Many of the insurers who experienced large losses in revenue or offered money-losing plans will not return to the Marketplace in 2017. Three major insurers (Aetna, Humana and UnitedHealthcare) pulled out of the Marketplace in many states and will not offer health plans for 2017. Fewer plans on the Marketplace means that there is less competition between companies that could help drive down plan prices.
Rise in Health Care Costs
Top factors contributing to the rise in health care costs include inflation, an aging population, and the growing cost of prescription and specialty drugs and treatments. All of these factors combined with increased utilization can drive up premiums for the entire pool of insured consumers.
ACA Overview 2017
The Affordable Care Act (ACA) has made a number of significant changes to group health plans since the law was enacted in 2010. Many of these key reforms became effective in 2014 and 2015, including health plan design changes, increased wellness program incentives and the employer shared responsibility penalties.
Certain changes to some ACA requirements take effect in 2017 for employers sponsoring group health plans, such as increased dollar limits. To prepare for 2017, employers should review upcoming requirements and develop a compliance strategy.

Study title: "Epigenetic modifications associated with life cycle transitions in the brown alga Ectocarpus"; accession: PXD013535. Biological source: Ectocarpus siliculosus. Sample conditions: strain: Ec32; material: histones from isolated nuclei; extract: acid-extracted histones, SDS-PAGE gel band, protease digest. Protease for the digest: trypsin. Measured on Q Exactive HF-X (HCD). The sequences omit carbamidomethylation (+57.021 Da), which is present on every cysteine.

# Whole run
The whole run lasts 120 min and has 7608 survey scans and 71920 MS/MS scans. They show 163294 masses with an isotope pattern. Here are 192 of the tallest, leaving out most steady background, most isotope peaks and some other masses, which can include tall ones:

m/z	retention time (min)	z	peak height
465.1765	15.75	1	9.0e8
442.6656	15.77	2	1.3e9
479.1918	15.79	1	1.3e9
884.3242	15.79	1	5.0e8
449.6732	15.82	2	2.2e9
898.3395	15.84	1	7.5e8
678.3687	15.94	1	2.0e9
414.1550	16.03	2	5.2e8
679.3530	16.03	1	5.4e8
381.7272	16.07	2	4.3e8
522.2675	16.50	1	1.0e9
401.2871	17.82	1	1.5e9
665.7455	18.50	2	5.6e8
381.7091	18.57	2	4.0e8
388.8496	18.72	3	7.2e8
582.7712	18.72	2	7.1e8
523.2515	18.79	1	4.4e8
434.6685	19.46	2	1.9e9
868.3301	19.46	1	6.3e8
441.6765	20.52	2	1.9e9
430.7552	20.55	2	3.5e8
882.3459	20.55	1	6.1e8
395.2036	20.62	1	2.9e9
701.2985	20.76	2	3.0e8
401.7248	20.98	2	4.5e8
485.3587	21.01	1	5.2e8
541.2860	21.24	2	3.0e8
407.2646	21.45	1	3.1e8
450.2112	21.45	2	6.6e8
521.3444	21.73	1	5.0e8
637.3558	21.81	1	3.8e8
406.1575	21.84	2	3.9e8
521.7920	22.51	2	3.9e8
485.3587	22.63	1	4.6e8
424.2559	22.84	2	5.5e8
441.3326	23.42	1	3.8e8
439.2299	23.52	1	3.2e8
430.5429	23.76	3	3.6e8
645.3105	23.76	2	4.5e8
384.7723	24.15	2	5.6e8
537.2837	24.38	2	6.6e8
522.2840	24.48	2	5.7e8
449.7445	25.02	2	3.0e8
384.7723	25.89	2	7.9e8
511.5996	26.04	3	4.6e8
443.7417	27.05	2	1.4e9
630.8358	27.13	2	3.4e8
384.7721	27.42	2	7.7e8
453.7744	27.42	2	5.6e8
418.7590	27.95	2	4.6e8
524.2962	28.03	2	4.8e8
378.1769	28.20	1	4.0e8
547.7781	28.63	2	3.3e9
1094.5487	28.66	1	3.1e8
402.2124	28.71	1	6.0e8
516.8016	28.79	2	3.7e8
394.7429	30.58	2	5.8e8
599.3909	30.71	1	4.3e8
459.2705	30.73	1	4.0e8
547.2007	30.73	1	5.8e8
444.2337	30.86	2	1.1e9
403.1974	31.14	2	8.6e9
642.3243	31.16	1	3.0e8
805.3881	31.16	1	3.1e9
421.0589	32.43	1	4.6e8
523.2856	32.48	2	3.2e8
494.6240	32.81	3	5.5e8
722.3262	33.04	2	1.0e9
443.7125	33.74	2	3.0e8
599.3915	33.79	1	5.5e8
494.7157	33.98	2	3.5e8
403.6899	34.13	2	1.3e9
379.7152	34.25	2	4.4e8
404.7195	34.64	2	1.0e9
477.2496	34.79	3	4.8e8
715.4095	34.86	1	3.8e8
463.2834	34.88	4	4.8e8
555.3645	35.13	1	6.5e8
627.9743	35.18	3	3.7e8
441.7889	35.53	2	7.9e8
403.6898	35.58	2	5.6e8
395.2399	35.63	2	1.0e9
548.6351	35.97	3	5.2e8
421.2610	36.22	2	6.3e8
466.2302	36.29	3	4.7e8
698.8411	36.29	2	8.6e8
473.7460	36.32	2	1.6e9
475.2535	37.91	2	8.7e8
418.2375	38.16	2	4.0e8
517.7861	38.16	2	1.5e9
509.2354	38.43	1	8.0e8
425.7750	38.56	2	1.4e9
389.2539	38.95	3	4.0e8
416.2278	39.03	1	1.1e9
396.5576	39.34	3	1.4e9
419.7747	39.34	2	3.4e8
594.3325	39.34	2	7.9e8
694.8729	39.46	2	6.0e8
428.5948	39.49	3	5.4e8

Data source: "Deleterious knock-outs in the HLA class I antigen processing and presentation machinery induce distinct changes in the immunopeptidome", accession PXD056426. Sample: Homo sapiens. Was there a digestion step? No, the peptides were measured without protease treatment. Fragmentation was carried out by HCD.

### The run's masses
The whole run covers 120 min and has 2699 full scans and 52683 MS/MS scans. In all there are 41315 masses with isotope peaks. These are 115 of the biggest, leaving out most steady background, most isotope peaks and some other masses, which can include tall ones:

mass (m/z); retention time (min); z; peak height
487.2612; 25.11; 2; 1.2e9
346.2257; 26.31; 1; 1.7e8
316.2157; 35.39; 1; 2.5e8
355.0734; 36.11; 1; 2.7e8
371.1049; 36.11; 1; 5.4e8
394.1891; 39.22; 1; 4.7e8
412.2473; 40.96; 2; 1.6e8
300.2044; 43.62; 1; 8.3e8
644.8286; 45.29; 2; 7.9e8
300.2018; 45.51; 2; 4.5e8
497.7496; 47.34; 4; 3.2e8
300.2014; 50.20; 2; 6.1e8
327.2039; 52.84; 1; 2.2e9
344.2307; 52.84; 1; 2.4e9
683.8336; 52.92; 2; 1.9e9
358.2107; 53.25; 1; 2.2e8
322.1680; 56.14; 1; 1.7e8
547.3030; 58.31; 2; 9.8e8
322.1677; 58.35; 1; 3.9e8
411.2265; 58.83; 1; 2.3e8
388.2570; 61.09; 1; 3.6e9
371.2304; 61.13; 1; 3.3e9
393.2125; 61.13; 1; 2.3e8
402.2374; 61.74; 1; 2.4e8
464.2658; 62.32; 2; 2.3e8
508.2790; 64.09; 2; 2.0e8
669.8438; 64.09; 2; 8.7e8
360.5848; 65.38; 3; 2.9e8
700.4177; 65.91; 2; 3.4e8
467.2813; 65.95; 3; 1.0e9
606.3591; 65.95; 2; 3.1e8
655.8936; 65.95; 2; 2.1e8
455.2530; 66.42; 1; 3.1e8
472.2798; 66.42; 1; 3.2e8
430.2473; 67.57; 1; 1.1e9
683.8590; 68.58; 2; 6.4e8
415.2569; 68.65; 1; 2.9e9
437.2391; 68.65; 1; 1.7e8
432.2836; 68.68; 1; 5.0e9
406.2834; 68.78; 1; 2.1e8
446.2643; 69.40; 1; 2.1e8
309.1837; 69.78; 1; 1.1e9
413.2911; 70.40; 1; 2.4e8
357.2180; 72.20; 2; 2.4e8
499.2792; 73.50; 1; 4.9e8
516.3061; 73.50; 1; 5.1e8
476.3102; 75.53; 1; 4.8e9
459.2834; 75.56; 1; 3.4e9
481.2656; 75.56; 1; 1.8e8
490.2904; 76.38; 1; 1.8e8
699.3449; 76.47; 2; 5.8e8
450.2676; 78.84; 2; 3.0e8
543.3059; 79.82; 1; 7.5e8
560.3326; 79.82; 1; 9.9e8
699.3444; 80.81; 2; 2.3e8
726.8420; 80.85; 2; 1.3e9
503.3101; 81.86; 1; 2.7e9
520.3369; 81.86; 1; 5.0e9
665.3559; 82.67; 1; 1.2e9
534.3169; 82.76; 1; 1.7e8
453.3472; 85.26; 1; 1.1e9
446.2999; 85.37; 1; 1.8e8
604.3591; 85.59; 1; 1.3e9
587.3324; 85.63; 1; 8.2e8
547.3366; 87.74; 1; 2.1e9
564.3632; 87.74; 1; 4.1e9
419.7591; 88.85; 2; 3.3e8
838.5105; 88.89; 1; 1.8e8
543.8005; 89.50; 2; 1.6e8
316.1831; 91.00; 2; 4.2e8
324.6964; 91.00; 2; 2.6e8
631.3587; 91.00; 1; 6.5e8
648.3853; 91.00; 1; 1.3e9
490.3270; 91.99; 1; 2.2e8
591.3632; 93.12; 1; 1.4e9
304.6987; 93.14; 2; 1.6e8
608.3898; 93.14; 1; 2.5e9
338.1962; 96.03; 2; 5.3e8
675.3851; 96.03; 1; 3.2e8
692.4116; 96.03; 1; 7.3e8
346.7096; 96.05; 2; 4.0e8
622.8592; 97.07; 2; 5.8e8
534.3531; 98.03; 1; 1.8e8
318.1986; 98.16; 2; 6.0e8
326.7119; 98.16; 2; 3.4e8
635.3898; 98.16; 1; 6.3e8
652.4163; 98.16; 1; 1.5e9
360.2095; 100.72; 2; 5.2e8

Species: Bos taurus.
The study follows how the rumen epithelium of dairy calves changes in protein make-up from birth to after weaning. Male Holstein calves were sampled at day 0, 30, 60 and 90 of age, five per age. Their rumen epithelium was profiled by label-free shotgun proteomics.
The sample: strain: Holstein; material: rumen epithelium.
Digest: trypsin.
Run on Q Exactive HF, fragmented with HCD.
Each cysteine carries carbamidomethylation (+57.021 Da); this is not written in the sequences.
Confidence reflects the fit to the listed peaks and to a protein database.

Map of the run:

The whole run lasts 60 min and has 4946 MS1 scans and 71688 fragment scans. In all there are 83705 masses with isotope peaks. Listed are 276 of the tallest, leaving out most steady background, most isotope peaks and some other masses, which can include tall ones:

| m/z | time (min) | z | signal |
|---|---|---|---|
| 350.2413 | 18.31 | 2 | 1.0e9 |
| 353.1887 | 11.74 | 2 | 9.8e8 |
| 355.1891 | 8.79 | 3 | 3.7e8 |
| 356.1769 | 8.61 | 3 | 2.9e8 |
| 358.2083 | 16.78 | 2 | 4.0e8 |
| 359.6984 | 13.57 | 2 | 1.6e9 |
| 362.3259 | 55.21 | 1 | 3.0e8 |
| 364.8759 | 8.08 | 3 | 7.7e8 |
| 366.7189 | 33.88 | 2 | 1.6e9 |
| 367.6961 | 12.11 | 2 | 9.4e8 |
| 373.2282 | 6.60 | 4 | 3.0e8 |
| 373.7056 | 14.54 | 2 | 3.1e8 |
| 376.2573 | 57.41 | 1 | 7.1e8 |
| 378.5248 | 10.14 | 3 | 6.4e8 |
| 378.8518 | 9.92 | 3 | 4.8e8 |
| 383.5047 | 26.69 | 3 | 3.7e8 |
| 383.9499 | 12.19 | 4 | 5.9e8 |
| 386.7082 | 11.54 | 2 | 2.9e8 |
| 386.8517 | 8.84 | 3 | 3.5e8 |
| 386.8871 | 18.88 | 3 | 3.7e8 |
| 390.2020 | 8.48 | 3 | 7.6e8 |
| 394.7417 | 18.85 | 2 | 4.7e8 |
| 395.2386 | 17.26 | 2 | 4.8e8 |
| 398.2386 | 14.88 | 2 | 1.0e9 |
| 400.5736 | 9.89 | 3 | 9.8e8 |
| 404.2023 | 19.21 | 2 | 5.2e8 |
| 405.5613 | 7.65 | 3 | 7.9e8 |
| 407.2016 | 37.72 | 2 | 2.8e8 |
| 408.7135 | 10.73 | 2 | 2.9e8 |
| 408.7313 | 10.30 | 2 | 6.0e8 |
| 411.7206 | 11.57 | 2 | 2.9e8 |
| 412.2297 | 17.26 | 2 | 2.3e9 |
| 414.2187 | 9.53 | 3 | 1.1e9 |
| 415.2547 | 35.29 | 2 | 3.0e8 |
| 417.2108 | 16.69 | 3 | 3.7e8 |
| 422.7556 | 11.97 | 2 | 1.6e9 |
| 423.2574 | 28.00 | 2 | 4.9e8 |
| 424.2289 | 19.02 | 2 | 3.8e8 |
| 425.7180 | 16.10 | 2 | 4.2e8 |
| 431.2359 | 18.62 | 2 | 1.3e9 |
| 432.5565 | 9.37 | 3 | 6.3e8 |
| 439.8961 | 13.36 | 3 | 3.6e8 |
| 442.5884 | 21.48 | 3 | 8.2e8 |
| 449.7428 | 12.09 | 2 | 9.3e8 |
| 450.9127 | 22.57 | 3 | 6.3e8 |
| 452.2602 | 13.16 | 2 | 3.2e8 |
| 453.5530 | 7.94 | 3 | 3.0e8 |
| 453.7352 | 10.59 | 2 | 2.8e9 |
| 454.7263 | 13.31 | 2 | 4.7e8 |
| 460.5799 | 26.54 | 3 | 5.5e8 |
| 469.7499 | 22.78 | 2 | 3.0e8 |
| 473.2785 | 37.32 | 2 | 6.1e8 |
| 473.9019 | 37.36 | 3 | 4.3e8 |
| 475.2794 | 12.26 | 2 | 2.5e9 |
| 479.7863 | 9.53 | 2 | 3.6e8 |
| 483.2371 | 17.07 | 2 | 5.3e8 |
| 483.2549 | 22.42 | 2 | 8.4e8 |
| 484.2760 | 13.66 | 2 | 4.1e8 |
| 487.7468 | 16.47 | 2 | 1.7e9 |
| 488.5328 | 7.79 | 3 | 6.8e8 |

This ACA Overview provides a short checklist of the ACA’s key changes in 2017. As 2016 draws to a close, employers should review this checklist to help confirm they are ready to comply with the ACA’s 2017 requirements. Please contact HealthSure for assistance or if you have questions about changes that were required in previous years.
In late October, the IRS released Revenue Procedure 2016-55 (Rev. Proc. 16-55). Rev. Proc. 16-55 increased the flexible spending account (FSA) dollar limit on voluntary employee salary reduction contributions to $2,600 for taxable years beginning in 2017.
Employers should ensure that their health FSAs will not allow employees to make pre-tax contributions greater than $2,600 for 2017. Employers may continue to impose their own health FSA limits, as long as they do not exceed the ACA’s maximum limit for the plan year. For example, an employer may continue to use the 2016 maximum limit for its 2017 plan year.
Regardless of the FSA limit an employer chooses, it should be certain to communicate it to employees as part of the open enrollment process.
The information provided in this alert is not, is not intended to be, and shall not be construed to be, either the provision of legal advice or an offer to provide legal services, nor does it necessarily reflect the opinions of the agency, our lawyers or our clients. This is not legal advice. No client-lawyer relationship between you and our lawyers is or may be created by your use of this information. Rather, the content is intended as a general overview of the subject matter covered. HealthSure and Marathas Barrow Weatherhead Lent LLP are not obligated to provide updates on the information presented herein. Those reading this alert are encouraged to seek direct counsel on legal questions.